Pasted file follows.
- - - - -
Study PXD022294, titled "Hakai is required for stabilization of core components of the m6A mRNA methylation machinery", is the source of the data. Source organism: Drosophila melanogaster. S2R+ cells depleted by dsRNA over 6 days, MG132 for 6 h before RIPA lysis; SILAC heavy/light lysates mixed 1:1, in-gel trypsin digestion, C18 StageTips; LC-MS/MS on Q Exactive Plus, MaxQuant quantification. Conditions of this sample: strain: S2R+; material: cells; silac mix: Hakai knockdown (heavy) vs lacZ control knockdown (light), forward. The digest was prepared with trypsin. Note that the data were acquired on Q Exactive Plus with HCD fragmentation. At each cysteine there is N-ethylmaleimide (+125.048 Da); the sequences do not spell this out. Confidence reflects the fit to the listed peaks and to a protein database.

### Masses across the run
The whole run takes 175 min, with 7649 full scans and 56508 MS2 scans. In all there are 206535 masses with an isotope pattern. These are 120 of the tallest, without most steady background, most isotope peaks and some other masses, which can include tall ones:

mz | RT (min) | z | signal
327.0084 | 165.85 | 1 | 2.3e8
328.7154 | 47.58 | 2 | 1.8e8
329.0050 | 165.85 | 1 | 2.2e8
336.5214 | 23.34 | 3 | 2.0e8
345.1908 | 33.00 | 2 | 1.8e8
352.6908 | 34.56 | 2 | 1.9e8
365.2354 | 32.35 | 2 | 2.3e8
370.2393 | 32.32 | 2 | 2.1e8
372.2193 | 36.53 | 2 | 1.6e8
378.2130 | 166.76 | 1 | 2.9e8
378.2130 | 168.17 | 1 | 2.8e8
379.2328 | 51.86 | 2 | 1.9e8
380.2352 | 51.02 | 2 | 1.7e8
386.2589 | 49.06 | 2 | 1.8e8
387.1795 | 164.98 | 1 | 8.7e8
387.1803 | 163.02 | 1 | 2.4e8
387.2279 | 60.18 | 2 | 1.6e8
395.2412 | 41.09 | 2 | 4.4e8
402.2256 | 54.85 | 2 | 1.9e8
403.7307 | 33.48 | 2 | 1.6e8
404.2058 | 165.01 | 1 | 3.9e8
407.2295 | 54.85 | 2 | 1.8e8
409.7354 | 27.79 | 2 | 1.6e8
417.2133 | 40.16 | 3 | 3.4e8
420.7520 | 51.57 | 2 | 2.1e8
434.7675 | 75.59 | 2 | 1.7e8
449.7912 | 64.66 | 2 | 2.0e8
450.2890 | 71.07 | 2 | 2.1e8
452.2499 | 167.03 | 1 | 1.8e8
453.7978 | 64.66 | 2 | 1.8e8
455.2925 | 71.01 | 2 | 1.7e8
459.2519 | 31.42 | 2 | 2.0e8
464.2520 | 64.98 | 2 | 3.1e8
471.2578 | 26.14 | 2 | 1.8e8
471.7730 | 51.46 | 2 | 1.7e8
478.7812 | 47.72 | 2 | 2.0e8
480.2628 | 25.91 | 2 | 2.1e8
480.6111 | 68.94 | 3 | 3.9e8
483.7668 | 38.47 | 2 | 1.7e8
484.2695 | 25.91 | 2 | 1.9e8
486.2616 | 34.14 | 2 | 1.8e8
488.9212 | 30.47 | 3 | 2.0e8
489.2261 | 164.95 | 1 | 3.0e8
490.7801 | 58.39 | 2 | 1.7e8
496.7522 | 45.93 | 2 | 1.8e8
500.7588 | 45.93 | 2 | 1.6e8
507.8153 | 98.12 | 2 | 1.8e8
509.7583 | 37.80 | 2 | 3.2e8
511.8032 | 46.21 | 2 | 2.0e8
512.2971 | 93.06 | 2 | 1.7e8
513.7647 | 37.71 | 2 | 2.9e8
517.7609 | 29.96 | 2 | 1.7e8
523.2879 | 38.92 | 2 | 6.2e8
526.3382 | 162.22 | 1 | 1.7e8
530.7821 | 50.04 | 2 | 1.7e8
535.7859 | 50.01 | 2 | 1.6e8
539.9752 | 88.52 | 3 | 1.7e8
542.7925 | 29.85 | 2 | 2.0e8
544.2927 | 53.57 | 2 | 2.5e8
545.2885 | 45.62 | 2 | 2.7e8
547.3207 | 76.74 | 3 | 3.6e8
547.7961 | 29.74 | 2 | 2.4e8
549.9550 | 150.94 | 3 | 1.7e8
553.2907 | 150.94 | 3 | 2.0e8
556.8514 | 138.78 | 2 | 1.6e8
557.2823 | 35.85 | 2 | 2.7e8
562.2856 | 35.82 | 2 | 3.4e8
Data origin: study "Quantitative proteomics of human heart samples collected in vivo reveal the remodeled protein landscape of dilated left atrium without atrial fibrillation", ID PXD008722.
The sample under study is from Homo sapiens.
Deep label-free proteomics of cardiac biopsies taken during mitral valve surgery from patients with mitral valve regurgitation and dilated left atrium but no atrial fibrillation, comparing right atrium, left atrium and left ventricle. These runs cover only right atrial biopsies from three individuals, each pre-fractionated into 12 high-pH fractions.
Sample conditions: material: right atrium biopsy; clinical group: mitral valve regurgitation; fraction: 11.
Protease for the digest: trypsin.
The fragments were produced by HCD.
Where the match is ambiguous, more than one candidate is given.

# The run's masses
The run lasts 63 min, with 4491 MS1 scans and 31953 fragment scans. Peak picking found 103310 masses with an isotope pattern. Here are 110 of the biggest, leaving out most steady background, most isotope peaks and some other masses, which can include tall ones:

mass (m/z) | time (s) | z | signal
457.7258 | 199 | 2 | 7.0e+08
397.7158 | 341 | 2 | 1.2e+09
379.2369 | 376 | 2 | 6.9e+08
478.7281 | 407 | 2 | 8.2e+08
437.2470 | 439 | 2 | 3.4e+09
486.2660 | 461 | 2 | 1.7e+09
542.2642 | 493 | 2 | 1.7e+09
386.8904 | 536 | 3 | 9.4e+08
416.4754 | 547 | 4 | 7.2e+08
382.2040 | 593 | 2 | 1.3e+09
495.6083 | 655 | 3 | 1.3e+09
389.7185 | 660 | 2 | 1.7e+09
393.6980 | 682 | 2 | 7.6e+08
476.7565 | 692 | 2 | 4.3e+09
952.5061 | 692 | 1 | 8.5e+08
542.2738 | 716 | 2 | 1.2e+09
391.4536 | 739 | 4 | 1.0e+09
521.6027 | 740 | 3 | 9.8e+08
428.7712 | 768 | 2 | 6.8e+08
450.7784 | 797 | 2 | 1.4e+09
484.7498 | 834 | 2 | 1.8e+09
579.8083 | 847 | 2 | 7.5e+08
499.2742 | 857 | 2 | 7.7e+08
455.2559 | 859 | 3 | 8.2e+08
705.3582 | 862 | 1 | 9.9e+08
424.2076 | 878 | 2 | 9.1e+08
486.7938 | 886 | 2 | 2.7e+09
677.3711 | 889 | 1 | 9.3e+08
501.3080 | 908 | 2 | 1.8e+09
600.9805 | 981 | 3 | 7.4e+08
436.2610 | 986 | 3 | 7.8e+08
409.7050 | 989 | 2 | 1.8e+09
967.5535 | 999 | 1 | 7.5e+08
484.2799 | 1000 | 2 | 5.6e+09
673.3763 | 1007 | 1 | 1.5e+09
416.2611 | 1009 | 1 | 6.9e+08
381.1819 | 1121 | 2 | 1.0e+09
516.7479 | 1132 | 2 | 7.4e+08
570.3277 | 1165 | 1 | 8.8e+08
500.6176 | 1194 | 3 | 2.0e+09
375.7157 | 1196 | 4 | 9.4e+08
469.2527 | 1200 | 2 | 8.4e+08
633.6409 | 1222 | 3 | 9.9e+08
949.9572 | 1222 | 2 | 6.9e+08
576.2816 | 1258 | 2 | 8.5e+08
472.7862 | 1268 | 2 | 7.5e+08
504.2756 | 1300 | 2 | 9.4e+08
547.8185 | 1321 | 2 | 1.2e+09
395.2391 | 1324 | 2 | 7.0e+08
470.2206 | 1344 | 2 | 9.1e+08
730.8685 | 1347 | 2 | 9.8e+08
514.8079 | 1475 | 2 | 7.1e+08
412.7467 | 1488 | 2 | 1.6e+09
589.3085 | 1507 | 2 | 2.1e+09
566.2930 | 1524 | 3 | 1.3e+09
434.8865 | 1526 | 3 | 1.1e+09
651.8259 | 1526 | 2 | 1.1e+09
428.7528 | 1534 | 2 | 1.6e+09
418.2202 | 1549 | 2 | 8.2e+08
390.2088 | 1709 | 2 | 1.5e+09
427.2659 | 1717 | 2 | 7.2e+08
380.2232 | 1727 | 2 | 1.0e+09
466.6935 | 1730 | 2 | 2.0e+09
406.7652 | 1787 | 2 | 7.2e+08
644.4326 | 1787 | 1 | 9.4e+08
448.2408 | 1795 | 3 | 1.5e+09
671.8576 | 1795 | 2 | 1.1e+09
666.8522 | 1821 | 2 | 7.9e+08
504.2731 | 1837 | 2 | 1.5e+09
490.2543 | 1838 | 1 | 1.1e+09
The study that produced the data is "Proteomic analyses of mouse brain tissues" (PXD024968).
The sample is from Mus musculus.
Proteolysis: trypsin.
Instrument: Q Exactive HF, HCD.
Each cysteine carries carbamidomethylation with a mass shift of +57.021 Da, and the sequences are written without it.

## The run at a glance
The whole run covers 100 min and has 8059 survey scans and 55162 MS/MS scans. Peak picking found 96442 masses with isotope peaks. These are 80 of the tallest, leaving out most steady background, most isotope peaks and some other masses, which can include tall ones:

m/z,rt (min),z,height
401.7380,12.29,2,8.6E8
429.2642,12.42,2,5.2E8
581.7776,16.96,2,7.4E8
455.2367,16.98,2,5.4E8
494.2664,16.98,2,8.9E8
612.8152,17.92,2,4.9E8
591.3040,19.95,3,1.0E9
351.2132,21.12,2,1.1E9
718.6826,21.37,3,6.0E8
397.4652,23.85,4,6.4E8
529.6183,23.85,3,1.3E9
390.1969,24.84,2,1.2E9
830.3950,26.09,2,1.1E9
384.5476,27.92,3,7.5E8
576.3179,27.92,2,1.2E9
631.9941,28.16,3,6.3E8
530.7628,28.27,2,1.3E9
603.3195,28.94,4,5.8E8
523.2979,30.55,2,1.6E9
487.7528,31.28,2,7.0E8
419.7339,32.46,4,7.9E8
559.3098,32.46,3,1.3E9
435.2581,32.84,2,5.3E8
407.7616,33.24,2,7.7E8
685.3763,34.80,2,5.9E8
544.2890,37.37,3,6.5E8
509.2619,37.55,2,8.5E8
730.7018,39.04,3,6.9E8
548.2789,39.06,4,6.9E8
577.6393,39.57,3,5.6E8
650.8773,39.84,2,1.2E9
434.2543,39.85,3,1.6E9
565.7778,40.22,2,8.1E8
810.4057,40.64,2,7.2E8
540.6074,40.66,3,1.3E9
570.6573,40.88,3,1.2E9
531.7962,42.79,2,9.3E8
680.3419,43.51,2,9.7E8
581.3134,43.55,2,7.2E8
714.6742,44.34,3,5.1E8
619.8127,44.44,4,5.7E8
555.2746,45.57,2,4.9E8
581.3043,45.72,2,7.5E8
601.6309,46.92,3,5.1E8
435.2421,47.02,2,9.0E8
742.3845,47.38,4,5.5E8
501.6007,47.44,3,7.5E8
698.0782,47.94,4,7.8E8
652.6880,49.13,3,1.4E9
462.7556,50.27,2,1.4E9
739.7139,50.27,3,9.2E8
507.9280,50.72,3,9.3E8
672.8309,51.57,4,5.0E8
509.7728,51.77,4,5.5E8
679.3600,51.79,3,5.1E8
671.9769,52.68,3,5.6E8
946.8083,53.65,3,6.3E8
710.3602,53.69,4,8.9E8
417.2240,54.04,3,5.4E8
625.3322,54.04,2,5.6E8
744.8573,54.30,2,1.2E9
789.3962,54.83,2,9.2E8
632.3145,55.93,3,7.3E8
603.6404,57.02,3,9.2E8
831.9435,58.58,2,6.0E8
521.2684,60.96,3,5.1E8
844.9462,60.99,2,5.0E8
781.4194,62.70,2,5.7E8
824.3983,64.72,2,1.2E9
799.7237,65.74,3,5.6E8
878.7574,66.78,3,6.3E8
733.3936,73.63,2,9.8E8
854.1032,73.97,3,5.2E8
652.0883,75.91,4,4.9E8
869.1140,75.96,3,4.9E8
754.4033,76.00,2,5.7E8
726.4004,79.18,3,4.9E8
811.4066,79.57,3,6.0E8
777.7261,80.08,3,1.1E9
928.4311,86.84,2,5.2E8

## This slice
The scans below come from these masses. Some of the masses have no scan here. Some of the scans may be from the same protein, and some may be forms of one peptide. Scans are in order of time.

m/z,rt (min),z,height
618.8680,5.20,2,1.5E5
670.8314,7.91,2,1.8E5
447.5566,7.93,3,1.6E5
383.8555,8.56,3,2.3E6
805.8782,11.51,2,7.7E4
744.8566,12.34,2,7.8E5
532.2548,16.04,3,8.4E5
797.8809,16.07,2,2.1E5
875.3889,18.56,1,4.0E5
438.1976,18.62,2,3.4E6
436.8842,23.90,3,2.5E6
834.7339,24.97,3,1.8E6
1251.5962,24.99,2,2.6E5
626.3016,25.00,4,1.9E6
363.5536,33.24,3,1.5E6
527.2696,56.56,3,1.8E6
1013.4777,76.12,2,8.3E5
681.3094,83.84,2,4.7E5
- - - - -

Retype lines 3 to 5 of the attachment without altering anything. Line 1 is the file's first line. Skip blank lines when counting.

The whole run takes 175 min, with 7649 full scans and 56508 MS2 scans. In all there are 206535 masses with an isotope pattern. These are 120 of the tallest, without most steady background, most isotope peaks and some other masses, which can include tall ones:

mz | RT (min) | z | signal
327.0084 | 165.85 | 1 | 2.3e8